• This Robot Wars fight. A 4-way free-for-all begins with House Robot Shunt getting flipped onto its side in the first five seconds of the match. Hilarity Ensues from there. Outrageous stuff from the fight includes the Refbot falling into the Pit Of Doom, the OTHER House Robot getting caught in a 4-on-1, and a washing machine landing in the middle of the arena. Yes, that last one is true. The result is eventually decided when two robots suicide into the pit, leaving what's left to move on. "What's left" being "Not much".
    • Weaklings. Another match involved a one-on-one fight between two robots. One won almost immediately, flipped both House Robots and was only caught out by the Flipper randomly going off midmatch.
      • What about the numerous times when Razer celebrated winning a match by trying to destroy one or both of the House Robots? It managed it in the Southern Annihilator. Poor Matilda...
  • Star Trek: Holodeck simulations in Star Trek were often portrayed as futuristic LARP. As such, characters (In-Universe) would occasionally go Off the Rails by doing things that seemed logical to them but didn't make sense within the simulation.
    • In the Voyager episode "Night", Tom Paris has Seven of Nine play a Damsel in Distress in his Captain Proton simulation who gets captured by Satan's Robot. Instead of following the plot, Seven takes the most logical route, opens a convenient hatch on the robot, and pulls out its wiring.
      • It goes really Off the Rails in Bride of Chaotica! when photonic aliens mistake it for reality and declare war on Chaotica.
      • Likewise when Seven uses the Leonardo da Vinci holoprogram for a little time to herself.

 Janeway: Master da Vinci doesn't like visitors after midnight.

Seven: He protested. I deactivated him.

    • In the Star Trek: The Next Generation episode "Qpid", Q drops Picard in the middle of a Robin Hood fantasy-world and tells the captain that if he doesn't rescue Maid Marion (who is his Love Interest, Vash), she's going to be executed by Sir Guy of Gisbourne. Both Q and Picard are quite surprised when the eminently practical Vash agrees to marry Sir Guy, as it makes more sense than some stupidly heroic rescue plan.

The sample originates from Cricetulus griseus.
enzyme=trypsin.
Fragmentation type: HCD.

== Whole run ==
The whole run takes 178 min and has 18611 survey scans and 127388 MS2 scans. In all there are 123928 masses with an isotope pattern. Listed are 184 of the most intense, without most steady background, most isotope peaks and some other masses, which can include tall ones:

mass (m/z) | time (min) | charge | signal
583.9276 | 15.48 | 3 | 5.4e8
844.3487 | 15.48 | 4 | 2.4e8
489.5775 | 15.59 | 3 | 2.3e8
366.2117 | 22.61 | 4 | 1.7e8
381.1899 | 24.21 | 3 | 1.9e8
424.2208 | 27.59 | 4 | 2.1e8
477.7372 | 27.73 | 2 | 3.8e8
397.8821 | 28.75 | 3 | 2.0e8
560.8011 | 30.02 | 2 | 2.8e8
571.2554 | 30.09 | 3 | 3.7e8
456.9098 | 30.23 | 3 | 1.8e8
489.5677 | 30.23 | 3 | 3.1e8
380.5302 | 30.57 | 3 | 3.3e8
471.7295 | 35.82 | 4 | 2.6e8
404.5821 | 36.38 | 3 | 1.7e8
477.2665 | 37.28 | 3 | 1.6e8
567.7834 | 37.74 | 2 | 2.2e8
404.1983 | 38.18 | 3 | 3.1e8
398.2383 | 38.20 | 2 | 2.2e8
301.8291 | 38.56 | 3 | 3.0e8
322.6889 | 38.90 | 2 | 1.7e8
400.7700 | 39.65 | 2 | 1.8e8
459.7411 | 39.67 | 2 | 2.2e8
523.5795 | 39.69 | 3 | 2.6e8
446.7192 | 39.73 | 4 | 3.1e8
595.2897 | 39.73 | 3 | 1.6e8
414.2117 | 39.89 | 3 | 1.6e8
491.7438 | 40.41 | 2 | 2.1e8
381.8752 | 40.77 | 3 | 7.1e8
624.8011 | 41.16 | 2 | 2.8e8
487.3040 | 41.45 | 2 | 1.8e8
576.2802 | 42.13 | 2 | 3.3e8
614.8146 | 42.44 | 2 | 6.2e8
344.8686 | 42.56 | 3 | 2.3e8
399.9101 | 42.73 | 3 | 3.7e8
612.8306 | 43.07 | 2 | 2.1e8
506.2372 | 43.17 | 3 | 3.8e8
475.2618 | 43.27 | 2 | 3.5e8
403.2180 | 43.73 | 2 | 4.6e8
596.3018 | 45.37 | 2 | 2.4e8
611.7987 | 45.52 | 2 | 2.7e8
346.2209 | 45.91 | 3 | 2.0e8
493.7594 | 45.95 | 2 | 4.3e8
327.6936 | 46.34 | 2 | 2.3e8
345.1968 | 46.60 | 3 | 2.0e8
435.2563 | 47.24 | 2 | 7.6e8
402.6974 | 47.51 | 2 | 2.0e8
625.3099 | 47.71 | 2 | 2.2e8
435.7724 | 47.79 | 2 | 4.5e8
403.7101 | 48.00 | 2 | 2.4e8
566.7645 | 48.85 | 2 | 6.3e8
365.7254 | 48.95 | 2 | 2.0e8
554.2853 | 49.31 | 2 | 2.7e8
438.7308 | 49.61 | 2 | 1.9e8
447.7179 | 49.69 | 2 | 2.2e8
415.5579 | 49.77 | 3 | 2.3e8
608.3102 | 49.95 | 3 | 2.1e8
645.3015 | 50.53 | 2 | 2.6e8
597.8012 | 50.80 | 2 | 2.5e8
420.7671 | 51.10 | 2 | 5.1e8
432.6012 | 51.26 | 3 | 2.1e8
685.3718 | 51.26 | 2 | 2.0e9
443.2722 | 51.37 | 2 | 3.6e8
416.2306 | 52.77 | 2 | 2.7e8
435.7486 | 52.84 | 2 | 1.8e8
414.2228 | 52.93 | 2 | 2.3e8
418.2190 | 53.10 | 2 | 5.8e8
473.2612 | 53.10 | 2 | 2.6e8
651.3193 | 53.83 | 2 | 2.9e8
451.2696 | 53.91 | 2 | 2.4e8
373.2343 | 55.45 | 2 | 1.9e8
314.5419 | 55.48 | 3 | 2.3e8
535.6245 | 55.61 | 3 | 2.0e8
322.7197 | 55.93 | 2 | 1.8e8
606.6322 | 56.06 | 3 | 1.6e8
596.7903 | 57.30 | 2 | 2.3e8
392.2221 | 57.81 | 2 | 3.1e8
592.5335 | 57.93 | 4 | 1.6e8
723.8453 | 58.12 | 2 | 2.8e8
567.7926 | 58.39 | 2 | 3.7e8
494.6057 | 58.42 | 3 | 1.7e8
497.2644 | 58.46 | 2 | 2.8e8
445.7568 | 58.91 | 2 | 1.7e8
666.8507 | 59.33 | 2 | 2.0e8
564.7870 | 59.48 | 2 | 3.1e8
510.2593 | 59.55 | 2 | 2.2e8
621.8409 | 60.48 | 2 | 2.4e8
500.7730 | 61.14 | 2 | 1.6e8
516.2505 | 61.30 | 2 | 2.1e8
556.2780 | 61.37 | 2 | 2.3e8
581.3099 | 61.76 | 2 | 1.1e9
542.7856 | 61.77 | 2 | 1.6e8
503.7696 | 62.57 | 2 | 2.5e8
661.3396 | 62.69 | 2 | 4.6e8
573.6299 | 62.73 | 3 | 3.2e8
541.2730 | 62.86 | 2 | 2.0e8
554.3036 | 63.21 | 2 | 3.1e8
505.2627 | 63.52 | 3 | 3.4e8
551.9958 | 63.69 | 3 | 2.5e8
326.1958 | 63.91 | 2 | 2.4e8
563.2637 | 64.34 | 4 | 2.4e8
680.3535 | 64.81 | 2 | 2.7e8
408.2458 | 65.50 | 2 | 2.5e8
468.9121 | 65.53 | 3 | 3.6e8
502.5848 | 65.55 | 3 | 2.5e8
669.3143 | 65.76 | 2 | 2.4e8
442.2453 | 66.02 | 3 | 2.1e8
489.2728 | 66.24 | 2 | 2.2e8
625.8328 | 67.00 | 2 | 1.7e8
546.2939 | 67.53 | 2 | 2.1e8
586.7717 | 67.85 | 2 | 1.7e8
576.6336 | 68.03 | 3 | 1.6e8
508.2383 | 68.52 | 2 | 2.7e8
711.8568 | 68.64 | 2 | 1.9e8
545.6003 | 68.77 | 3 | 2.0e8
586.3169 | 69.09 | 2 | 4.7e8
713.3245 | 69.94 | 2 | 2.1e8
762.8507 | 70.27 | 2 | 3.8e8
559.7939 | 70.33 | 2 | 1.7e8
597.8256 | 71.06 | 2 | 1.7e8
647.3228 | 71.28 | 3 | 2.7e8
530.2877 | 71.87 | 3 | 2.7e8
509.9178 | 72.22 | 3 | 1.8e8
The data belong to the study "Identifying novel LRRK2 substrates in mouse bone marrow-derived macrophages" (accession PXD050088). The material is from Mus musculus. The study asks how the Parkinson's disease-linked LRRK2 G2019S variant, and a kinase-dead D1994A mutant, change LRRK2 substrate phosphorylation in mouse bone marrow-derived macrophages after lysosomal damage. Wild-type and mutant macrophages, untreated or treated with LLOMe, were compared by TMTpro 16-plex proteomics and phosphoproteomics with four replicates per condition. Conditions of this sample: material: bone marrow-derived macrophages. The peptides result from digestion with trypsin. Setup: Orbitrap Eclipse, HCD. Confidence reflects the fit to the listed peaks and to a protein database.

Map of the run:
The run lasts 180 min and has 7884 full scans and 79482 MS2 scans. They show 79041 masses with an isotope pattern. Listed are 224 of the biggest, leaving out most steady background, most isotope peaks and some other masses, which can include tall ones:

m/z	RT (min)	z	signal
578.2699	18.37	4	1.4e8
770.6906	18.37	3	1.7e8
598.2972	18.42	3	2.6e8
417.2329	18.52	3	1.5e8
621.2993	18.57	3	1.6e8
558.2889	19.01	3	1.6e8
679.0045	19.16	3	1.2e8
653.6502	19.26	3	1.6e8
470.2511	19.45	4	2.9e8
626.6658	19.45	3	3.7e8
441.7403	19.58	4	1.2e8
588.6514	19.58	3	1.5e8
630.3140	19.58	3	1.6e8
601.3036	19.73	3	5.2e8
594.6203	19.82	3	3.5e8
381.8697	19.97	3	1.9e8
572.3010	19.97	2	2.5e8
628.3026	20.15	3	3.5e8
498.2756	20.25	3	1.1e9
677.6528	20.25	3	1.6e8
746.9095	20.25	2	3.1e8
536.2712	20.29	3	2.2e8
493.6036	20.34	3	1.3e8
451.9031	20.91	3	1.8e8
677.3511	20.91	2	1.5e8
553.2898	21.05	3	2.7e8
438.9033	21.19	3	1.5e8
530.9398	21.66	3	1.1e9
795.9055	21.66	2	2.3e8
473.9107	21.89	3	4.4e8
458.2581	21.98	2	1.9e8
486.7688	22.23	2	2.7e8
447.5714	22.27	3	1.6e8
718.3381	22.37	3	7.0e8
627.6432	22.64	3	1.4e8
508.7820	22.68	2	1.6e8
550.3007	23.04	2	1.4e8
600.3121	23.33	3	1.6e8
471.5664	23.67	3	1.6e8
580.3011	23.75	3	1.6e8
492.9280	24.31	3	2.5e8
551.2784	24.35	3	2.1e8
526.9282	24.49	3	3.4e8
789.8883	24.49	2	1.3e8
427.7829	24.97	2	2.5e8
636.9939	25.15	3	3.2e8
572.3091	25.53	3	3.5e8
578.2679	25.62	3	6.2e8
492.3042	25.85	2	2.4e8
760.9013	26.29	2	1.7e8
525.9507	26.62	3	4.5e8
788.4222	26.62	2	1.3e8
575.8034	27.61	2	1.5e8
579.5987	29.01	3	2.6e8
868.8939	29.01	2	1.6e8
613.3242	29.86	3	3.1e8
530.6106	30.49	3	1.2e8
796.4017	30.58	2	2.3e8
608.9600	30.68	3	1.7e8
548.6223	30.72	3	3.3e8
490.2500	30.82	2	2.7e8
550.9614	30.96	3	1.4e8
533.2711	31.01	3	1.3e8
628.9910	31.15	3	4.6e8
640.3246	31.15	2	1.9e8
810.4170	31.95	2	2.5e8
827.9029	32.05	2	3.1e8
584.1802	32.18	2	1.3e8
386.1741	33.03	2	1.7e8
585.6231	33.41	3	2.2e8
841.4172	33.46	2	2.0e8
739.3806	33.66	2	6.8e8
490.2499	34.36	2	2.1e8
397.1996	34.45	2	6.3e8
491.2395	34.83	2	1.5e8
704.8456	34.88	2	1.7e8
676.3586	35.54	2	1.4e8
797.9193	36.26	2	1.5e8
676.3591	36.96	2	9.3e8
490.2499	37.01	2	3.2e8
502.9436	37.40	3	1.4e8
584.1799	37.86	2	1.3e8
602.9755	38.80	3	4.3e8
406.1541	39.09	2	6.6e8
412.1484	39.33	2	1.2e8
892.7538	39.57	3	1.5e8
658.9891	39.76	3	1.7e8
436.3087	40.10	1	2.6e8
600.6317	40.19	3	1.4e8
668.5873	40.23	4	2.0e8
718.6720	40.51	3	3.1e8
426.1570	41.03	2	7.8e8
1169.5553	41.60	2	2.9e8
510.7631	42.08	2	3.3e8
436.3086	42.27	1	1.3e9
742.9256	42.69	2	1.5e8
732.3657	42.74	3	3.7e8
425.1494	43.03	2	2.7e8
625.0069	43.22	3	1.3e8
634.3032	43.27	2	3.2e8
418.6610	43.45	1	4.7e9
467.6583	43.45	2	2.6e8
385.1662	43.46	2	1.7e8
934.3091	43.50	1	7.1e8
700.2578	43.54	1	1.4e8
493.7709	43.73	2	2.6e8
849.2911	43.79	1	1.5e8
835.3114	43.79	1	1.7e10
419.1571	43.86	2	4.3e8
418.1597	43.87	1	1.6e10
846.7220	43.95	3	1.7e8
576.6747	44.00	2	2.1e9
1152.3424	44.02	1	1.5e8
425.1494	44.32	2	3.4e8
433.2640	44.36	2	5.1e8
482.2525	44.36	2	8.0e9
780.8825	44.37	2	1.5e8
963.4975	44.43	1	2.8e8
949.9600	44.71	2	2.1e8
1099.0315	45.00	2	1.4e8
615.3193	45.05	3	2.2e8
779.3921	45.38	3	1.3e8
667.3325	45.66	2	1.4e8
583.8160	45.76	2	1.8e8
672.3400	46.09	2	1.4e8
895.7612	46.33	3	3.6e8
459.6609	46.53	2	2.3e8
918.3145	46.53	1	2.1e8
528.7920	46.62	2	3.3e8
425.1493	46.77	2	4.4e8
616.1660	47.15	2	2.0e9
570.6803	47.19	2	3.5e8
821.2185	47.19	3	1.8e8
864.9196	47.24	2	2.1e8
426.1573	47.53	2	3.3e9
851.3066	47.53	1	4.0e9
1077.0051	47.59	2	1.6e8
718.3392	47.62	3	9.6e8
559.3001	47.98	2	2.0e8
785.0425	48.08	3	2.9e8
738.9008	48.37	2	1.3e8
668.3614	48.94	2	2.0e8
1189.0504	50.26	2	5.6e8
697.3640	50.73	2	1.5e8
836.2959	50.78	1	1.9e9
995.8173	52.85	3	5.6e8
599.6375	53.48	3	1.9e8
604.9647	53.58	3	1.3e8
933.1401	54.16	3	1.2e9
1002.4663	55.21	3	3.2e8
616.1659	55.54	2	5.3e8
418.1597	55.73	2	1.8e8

• Another TNG example: in the episode "Elementary My Dear Data", mere minutes after Geordi and Data enter a Sherlock Holmes holo-novel, the plot begins when a man supposedly attacked turns up with a policeman. Data at once solves the entire case (which is supposed to be the length of a full novel or a film) by firing a short barrage of questions at the man and ripping open his jacket to reveal evidence that he is a counter-agent. He was remembering how the original novel went. Unfortunately, he had read all the original novels. Geordi storms off. The next time goes no better because the computer attempts to simply pastiche elements from the novels, and (let's repeat) Data had read them all. The next time they try a holo-novel, they accidentally ask the computer to create "an adversary capable of defeating Data". Cue virtual!Moriarty, a holodeck construct capable of interfering with the basic systems of the Enterprise. Cue mass Oh Crap from the crew.
    • In the DS9 episode Our Man Bashir featuring a James Bond pastiche, Bashir's character helps the villain destroy the world, and the poor computer almost has a nervous breakdown trying to keep the simulation running. Probably why they came up with the Vic Fontaine Holo-Programme, which was designed to operate off the rails, and only caused a major problem when its actual story arc kicked in and it stayed on them.
      • Kira apparently hit Lancelot when he came on to her in King Arthur game where she was playing Guinevere. She was playing a married woman, after all.
      • Q once created a scenario where he and Sisko were in a boxing match and Q was being his normally chipper self, playing around until Sisko just decked him to the floor. Q was stunned, as he was used to the arguing matches with Picard, and quickly reverted everything back to normal.
  • In The Young Ones, an attempt to parody the cheese shop sketch from Monty Python's Flying Circus is immediately brought to a halt when the shopkeeper notes that the shop is not a cheese shop. Alexei Sayle's response:

 "Well, that's that sketch knackered then, isn't it?"

    • Michael Palin did this himself during performances of the infamous " Dead Parrot Sketch", in an attempt to throw John Cheese off as well as add spice to an old gag. In their live performance at Drury Lane, when John asks if the slug replacement talks, Palin answers with a prompt "Yes." There's a brief pause, and then Cheese responds, "Right; I'll have that one then."
  • One sketch on At Last The 1948 Show involves an educational segment where four actors teach basic English vocabulary, and one distraught, underpaid actor (played by John Cleese) derails the segment completely by inserting bogus words into his lines, vandalizing the set and pouring scalding hot tea on the heads of his co-actors.
  • Good News Week. The show was supposed to go from 8:30 to 9:30, but they always ended up getting distracted by a humourous aside or five. Now it's supposed to go until 9:45, and usually finishes around 10:05. Wanna know why?
    • As of 2010, the show is supposed to go until 10:00, and it's still overtime.
  • Whose Line Is It Anyway?'s Irish Drinking Song about "yelling the wrong name in bed". Meow.